Jay Hoffmann

Books, movies, and code


#25: Superhero movies were a blip

Dune’s been on my mind. Not simply for the technical mastery on display, or for its commitment to theatrical spectacle, or even for its place in the larger cultural landscape of 2024.

I’m just kind of impressed that its a bonafide modern franchise not tied to some sort of superhero source material. It’s not even all that original. Obviously, it’s adapted from a very popular sci-fi series, and it’s been tried before. But the (in some ways far too incessant) comparisons to Star Wars go beyond its thematic and stylistic similarities. It’s a generational blockbuster film franchise that’s self-contained, in its own world, sweeping through audiences. It’s big and epic and interesting and exciting in a way that we haven’t seen in a while.

It does feel like this year we are starting to see some return to movies as they existed before the days of Marvel. There are summer blockbusters, and mega franchises. There are shots in the dark like Everything, Everywhere all at once. Kevin Costner is even making Westerns again.

When I first met my now wife, we used to go to an indie theater every week and see whatever was out. There was always some indie rom-com (this was the era of 500 days of summer) or drama that was fun and stylistically original and had a nice self-contained story to it. Then movies got split into either mega blockbusters or super low budget, barely watched indies. All those middle of the road films disappeared.

So it’s fun to see a movie like this about a woman who tries to reconnect with her boyfriend, who passed away, through connections through music. It’s exactly the kind of thing we would’ve went to the movie to see. Maybe those kinds of movies are coming back.

And it’s possible that after all of this, superhero movies and never-ending, interconnected IP will be more of a blip of film history rather than a seismic and enduring paradigm shift.

Maybe multiverses will be all too much.

Maybe we’ll be able to just make movies again.

Bookmarks & Notes

When ChatGPT and it’s many, many competitors began flooding the market, I started to use it a bit in my writing. Mostly I would set it up with something I had written and ask for a revision, then pull some things here and there I liked. But over time, it’s for sure slipping out of use for me. I like this guide from the iA team, Writing with AI . It’s more pragmatic than a lot of other things that I’ve seen. It’s advice essentially boils down to turning to something like ChatGPT at times when you are stuck. Like a rubber duck, but for ideas. But this caution is so important for me:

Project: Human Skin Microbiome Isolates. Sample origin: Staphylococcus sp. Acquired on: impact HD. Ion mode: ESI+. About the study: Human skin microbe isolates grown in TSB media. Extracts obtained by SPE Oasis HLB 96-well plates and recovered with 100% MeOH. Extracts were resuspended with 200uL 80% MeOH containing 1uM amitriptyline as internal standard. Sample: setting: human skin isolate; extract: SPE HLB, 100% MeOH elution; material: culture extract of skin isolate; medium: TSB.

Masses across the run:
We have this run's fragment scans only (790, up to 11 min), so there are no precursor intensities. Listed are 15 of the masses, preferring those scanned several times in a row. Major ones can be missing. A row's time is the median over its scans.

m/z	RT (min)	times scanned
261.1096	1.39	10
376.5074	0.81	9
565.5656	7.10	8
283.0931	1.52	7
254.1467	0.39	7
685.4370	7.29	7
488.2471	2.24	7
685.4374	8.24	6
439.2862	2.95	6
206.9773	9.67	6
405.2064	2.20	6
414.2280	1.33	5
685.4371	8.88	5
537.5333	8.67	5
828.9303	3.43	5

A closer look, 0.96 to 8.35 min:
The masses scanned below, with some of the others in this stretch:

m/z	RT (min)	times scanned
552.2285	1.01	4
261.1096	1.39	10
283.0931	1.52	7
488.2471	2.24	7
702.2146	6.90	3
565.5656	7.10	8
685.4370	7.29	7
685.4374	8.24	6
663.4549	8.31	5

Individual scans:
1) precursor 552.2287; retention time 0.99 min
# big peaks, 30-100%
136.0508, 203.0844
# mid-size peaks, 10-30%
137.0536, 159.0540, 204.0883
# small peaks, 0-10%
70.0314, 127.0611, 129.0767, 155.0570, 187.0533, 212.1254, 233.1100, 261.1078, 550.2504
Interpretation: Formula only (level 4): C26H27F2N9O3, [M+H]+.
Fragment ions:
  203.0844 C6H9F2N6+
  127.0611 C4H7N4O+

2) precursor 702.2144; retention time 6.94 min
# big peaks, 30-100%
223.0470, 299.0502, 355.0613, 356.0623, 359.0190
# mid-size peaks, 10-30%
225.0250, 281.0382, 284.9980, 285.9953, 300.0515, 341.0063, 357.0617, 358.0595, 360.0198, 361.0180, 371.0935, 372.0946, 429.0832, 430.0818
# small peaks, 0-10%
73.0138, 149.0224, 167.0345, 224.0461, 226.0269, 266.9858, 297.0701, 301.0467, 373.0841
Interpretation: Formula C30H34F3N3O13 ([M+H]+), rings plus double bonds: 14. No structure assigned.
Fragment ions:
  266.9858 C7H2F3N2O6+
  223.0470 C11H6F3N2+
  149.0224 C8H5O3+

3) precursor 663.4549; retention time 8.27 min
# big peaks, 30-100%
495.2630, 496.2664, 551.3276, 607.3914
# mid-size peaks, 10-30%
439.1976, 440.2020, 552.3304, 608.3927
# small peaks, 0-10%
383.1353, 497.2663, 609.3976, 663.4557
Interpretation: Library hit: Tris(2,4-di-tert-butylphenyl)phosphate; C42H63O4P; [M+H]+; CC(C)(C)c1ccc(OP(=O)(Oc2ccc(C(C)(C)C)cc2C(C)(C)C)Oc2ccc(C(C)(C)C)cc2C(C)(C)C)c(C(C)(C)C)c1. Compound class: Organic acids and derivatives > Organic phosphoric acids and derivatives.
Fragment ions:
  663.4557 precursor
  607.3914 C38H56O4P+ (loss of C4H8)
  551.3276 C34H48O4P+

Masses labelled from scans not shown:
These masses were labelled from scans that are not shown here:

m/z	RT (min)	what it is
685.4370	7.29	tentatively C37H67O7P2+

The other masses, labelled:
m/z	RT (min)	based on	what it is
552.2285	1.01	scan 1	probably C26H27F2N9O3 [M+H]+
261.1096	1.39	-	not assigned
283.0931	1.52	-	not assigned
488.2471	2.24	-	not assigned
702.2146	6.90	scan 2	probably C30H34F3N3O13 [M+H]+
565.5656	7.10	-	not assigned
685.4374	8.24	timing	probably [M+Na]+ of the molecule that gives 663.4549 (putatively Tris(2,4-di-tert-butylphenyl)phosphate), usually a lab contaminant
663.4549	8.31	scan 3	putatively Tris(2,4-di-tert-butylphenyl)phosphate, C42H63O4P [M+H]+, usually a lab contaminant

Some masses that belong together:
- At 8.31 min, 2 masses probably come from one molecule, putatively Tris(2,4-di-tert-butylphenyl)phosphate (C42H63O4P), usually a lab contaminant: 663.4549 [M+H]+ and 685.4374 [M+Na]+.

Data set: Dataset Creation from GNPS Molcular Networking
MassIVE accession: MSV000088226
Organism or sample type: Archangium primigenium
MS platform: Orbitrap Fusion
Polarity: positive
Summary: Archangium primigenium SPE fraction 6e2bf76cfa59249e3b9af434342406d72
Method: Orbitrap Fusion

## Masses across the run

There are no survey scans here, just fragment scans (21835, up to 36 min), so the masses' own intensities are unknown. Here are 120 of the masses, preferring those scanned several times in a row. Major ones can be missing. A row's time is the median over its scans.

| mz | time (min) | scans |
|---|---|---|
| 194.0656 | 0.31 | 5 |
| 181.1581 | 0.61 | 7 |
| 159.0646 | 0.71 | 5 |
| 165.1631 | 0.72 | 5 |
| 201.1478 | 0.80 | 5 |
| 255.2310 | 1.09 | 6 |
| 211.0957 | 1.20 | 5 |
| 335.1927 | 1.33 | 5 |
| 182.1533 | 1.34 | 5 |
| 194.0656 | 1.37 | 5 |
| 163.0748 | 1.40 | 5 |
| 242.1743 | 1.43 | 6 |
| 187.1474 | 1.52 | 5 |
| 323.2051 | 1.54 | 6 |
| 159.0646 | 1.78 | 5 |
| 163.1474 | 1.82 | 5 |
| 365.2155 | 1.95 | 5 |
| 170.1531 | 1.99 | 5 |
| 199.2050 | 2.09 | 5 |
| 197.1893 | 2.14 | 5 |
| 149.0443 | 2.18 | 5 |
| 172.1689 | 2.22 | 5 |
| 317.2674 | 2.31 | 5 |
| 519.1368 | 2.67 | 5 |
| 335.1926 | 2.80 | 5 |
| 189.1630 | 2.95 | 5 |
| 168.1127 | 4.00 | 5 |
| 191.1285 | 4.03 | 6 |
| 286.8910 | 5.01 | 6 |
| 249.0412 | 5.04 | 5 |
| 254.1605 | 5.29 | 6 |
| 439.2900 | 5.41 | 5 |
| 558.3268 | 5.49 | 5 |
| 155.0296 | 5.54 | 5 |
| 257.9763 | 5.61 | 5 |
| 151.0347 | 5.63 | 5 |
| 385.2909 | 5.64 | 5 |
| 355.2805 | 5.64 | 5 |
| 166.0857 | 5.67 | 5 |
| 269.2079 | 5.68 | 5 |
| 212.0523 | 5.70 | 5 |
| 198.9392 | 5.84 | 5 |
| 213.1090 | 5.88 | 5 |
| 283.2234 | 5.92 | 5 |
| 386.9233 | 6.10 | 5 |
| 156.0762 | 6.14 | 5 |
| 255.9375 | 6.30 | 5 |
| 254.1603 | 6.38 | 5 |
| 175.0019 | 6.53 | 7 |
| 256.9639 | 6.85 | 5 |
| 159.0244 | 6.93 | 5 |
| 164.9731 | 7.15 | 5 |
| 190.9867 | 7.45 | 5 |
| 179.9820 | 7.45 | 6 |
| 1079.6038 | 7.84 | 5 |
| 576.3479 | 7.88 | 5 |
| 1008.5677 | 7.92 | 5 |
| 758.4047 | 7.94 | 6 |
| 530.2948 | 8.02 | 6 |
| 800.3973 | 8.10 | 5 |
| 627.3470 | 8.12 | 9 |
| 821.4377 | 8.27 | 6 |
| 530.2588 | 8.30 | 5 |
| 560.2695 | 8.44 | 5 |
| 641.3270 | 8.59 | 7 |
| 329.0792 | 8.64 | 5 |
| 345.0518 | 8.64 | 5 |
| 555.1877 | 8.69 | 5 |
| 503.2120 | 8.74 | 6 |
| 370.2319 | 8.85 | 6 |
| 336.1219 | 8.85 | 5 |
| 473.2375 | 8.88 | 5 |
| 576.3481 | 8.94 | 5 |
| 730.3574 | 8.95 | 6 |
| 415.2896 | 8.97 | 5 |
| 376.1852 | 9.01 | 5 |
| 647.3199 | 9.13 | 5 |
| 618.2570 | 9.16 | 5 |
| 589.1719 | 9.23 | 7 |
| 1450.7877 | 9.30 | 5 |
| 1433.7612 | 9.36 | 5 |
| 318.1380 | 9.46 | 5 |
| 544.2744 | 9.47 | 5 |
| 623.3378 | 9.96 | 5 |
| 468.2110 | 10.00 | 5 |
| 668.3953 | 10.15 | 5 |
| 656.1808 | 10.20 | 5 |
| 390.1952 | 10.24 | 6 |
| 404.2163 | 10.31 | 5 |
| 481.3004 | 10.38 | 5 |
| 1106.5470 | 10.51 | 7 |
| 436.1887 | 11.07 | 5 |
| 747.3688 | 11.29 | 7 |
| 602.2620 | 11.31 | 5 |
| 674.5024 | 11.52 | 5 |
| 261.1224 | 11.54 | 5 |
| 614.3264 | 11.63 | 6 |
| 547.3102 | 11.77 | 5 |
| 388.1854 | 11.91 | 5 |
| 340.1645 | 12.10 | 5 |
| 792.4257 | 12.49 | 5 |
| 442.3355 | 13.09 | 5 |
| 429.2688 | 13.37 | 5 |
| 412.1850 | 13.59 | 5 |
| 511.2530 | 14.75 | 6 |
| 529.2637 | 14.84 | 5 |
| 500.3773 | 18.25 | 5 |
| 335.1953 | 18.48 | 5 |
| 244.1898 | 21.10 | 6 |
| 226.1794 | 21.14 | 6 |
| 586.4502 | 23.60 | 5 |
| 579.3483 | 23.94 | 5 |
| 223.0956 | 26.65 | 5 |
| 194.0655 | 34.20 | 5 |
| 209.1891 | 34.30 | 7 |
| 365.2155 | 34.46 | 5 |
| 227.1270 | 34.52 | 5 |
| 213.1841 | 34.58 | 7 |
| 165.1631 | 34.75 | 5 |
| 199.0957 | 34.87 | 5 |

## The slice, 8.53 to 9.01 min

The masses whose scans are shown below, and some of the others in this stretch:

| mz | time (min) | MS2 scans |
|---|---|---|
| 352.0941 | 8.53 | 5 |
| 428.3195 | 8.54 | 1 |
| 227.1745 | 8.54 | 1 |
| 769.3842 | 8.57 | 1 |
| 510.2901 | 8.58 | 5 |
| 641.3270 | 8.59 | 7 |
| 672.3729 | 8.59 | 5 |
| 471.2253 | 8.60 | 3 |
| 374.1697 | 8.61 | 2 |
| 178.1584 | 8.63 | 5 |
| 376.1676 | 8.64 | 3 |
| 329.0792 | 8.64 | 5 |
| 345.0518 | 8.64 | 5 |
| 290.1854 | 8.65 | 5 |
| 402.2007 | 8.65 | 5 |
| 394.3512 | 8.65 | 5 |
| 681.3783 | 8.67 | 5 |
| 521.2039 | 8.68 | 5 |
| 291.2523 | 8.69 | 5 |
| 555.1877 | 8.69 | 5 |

AI can and will ruin your voice and credibility if you lazily let it write in your place. As writers we can not allow AI to replace our own thinking. We should use it to simulate the thinking of a missing dialogue partner. To write better, we need to think more, not less.

I was also feeling that AI was beginning to rob me of my voice. And without that, what else do I even have?


We Need to Talk About the Front Web. As a generalist, that works with a lot of full stack developers, I have mixed feelings about the division between the front-end and it’s tradeoffs with back-end expertise. But I do understand the way that the intention and semantics of HTML is under attack, and in slow decay. And so I really do appreciate Angela Ricci’s point of view here. The whole thing is absolutely worth a read, I enjoyed every bit of it.

That’s the web today: abstractions, intertwined dependencies, heavy tools, thirty-party libraries, client-side JavaScript frameworks… SPAs! — we simply broke the web with these.

And man does the web feel broken sometimes.


I don’t know if I see No Labels as a “dangerous” experiment, but after reading the profile on them in The Atlantic I’m left wondering, what is even the point of this (other than to placate the egos of it’s founders)?


Kierkegaard on the root of despair

The relation to himself is something a human being cannot be rid of, just as little as he can be rid of himself, which for that matter is one and the same thing, since the self is indeed the relation to oneself… With despair a fire takes hold in something that cannot burn, or cannot be burned up — the self… To despair over oneself, in despair to want to be rid of oneself, is the formula for all despair.